As soon as the doors of the goods wagon slid shut at the railway yard in Vadodara, a group of women tiptoed in, armed with brooms, sieves and cloth bags. They gently slipped under the wheels of the train, each staking claim to a spot.
Then, they carefully started scooping up and sieving the grain that had spilt over and got mixed with the cement, dust and stains of crude oil on the tracks. A couple of hours later, they silently signalled to each another and moved out, evading the security guards on duty.
For these tribal women of Dahod, who do not figure on the official Below Poverty Line (BPL) map of Vadodara despite settling here 10 years ago, this is the only way to keep their families from starving. Even if that means scavenging for dirty grain on the railway tracks.
“These grains help us survive for a few weeks or even a month. We fear being caught for trespass and being harassed. We come here only to collect some grains that are of no use to anyone,” says Surti Pagra Bhil, a widow with two sons and a daughter, who was able to gather more grain in a plastic bag she had picked up on the way.
“The menfolk are unable to earn much money as daily wage labourers,” says Surti, dressed in a frayed cotton skirt and blouse, with a dupatta covering her head.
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From the yard, the women hire autos in threes to carry the grains to their encampments along the Narmada canal in the Chhani area, where UN Secretary General Ban-Ki Moon had inaugurated the country’s largest canal-top solar power plant last January.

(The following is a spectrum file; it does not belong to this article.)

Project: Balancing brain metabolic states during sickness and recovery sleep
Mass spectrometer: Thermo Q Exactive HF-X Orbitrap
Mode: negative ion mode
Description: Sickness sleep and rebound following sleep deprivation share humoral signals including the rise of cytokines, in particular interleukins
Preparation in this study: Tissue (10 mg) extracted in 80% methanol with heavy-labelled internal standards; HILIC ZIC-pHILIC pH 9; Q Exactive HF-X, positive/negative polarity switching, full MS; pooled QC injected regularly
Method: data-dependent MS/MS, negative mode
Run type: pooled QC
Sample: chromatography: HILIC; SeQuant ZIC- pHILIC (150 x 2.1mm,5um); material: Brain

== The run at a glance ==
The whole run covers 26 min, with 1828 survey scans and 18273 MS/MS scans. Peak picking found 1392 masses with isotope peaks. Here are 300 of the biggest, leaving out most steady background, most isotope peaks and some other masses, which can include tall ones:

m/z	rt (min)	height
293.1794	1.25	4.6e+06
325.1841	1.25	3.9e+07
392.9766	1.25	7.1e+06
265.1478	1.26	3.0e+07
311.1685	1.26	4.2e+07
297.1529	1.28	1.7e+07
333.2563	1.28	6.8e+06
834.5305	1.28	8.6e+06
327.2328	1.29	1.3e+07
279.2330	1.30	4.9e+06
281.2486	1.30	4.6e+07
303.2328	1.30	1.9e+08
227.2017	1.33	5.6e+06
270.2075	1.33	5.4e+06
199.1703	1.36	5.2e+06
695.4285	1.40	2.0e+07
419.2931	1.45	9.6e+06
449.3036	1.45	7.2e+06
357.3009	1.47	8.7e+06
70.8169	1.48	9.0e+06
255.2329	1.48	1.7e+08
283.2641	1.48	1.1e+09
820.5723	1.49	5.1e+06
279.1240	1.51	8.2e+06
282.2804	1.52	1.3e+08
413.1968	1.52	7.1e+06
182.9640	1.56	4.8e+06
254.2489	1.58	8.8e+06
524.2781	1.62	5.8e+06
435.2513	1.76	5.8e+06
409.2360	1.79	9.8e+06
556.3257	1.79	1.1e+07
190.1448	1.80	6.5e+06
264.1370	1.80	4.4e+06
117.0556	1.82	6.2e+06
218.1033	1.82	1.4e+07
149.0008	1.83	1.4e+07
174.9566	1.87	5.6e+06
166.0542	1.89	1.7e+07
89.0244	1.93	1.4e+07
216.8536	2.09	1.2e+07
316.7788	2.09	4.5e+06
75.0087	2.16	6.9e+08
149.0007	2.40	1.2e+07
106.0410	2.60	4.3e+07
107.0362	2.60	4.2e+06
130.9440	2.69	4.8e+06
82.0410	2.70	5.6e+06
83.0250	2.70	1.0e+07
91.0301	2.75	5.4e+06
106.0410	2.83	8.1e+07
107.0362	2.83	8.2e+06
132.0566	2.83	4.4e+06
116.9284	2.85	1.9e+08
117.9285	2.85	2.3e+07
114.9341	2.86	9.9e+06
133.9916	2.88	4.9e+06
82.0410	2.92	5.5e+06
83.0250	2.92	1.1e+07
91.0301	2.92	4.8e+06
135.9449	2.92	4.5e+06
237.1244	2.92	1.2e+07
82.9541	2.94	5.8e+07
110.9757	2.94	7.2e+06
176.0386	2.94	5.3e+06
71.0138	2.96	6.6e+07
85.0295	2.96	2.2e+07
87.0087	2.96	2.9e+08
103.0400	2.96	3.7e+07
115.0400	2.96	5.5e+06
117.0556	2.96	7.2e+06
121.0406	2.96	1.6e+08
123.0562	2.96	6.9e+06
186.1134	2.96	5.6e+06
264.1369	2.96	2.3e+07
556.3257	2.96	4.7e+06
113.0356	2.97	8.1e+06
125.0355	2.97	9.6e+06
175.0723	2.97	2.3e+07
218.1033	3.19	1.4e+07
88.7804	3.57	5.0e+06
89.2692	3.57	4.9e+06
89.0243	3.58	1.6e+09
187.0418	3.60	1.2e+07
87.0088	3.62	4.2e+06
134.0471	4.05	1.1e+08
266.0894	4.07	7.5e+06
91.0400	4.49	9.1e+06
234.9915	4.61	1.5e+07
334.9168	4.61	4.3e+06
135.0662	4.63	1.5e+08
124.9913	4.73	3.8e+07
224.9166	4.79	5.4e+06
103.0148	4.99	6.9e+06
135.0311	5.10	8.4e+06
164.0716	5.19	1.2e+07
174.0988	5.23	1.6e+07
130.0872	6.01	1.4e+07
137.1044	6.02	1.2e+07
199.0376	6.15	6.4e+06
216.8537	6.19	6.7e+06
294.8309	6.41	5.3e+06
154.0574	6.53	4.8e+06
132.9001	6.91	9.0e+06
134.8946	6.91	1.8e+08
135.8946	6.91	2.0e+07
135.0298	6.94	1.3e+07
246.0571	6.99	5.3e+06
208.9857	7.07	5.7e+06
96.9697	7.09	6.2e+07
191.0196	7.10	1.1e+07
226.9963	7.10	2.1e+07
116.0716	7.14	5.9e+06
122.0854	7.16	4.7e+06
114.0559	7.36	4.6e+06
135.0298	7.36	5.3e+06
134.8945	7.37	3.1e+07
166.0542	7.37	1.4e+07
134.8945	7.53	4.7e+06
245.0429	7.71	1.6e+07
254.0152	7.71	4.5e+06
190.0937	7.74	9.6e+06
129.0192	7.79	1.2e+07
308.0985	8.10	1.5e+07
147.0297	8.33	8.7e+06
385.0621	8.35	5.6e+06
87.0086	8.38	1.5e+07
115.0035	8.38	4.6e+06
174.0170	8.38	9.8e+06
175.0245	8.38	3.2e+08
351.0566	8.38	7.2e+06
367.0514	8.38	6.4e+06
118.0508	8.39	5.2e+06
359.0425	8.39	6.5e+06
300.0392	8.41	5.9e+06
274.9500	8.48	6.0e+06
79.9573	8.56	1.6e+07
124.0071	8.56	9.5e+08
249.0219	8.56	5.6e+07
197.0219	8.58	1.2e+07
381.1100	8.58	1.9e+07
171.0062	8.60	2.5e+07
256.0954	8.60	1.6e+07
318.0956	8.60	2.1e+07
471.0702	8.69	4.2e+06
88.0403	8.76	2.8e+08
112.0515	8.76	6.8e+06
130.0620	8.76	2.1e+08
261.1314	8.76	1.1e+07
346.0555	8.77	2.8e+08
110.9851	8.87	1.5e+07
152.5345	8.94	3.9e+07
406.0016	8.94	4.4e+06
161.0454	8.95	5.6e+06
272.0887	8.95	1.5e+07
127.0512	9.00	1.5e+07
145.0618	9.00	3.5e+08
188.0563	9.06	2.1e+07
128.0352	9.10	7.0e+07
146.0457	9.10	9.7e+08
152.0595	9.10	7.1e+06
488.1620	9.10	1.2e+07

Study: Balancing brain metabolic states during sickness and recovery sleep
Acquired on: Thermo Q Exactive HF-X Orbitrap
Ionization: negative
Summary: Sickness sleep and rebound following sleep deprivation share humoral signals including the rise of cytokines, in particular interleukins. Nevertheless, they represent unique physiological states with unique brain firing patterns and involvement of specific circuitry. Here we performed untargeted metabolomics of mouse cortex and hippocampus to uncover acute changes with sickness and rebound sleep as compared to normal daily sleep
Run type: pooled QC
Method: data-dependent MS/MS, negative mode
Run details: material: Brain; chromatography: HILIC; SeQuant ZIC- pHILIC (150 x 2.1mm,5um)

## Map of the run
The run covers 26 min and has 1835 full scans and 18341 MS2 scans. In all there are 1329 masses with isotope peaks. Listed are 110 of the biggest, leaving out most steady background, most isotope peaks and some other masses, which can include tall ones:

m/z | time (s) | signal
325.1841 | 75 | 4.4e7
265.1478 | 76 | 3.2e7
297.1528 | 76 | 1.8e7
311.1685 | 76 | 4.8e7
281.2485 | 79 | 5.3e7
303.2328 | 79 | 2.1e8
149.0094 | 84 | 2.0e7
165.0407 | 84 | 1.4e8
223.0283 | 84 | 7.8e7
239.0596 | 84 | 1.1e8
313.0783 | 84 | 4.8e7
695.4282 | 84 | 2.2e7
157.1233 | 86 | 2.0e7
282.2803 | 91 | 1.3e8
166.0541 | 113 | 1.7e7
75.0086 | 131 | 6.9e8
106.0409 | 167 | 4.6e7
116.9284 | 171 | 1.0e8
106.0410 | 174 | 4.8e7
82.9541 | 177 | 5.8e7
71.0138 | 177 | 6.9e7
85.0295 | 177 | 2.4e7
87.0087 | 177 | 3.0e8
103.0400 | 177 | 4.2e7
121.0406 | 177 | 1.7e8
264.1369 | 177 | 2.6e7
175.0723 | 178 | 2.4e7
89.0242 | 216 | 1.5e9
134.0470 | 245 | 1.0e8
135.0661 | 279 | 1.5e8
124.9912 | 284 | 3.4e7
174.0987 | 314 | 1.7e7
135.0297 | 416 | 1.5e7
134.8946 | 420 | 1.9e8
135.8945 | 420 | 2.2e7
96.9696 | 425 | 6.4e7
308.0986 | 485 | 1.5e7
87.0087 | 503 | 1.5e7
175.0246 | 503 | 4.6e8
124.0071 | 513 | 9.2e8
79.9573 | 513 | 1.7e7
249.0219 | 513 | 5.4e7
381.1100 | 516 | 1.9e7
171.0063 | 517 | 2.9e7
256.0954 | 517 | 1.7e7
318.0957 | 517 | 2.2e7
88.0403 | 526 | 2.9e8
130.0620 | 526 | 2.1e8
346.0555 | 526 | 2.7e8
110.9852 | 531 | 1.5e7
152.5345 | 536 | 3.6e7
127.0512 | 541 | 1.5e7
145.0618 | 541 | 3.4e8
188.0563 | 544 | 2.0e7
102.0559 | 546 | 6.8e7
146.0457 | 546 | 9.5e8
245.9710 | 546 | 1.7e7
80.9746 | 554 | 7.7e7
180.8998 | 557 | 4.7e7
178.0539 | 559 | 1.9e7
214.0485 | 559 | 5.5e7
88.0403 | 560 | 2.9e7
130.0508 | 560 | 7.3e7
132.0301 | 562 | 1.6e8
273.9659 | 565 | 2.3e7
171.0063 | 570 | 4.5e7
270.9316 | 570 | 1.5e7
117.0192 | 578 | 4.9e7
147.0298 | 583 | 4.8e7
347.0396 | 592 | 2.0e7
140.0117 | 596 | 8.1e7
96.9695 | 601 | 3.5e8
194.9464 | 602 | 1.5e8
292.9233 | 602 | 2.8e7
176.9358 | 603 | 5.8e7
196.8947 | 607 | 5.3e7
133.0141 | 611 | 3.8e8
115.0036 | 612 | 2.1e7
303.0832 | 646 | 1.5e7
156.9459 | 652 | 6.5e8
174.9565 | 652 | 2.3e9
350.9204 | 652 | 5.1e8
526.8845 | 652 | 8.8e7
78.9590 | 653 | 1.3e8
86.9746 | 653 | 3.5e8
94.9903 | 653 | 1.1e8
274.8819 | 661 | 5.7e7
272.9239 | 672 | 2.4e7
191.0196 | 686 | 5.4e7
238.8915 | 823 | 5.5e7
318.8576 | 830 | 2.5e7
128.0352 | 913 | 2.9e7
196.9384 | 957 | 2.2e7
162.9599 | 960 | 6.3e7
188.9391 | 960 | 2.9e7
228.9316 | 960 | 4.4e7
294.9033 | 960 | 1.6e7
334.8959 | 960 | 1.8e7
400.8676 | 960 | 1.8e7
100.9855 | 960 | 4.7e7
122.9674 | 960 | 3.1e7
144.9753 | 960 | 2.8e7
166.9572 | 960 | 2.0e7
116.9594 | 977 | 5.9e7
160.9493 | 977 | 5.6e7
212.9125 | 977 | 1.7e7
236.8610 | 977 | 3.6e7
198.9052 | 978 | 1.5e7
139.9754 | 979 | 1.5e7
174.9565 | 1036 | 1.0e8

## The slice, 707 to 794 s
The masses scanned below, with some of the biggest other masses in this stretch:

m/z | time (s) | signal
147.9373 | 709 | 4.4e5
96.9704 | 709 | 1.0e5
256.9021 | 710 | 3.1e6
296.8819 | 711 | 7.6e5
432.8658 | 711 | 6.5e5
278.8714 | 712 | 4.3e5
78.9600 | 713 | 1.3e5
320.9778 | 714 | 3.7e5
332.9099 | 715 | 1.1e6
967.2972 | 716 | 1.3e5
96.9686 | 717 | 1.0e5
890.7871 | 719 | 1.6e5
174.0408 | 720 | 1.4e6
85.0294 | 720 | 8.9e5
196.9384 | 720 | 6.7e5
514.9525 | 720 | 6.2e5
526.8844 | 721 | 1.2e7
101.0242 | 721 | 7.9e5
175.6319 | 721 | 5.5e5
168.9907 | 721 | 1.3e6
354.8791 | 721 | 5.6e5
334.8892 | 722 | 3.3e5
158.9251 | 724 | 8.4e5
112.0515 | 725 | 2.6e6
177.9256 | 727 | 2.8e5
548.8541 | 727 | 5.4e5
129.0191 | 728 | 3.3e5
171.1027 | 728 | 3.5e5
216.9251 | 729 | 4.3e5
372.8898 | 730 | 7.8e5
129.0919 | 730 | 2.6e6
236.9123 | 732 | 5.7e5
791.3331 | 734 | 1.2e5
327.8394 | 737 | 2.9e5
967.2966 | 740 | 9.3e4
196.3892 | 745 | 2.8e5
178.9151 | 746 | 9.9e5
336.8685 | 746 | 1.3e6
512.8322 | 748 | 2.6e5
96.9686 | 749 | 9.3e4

Outside each hut, they spread out the grains to pick out the bigger impurities — crushed train ballast, cement chunks and weeds. “We wash the grains in water and dry them before crushing them with our stone-grinders at home. Each of us manages to collect about 4 kg wheat from the tracks. It is sufficient to last our families for a few weeks. For the rest of the days, we survive on what our men earn,” says Dholki Damor, another tribal woman from Dahod.
Most families here were part of the slum census carried out by the Vadodara Municipal Corporation in 2010. Surti even has a hut identity card, with a magnetic chip, issued by the civic body in her name.
But she says what she really wants is a BPL card. “My son, who lives with his wife and three children in the adjoining slum, earns about Rs 2,000 per month. But no one has told us about the BPL card. We do not have any such card. The authorities gave us this (hut identity) card when they conducted a count a few years ago,” says Surti.
When contacted, District Collector Avantika Singh said that the families that migrated from Dahod, mostly in search of work, fall under the limits of the civic body.
Kavita Desai, project director of the urban community development programme of the municipal corporation, said, “We are following the BPL list from 2000.”
However, sources in the Vadodara collectorate said that the BPL list is due for a revision soon.
Until then, the train wagons remain the only hope for these families. “The women are given the task of keeping an eye on the grain wagons. As there is no fixed schedule, we often visit the yard to see what wagons have come in,” says Dholki.
If the women are lucky, two trains full of grains arrive in a month. “We often return disappointed as cement and sand comes in more often. Then, we rummage through dust bins to look for food,” says Dholki.
Vadodara’s railway yard sees wagons bringing in grains for the Food Corporation of India (FCI) as well as private dealers — mostly rice and wheat. Wagons carrying cement, crude oil and other chemical or construction material also arrive here.
This week, the wagon that the women gathered around belonged to the FCI. Says Anil Shrivastav, area manager (Baroda), FCI, “It is very rare that grains spill out off bags while loading or unloading. Even those that can be retrieved are picked up by our workers as we have to tally the weight from the loading and unloading points. Only those grains that get mixed with impurities are discarded on the tracks.”
Shrivastav added that there is no fixed schedule for the trains. “The grain wagons come in as per the requirement put forth by the state government. The grains are offloaded at Vadodara and stored at the FCI’s Chhani godown. On an average, the FCI sees grain wagons coming in every two weeks,” he said.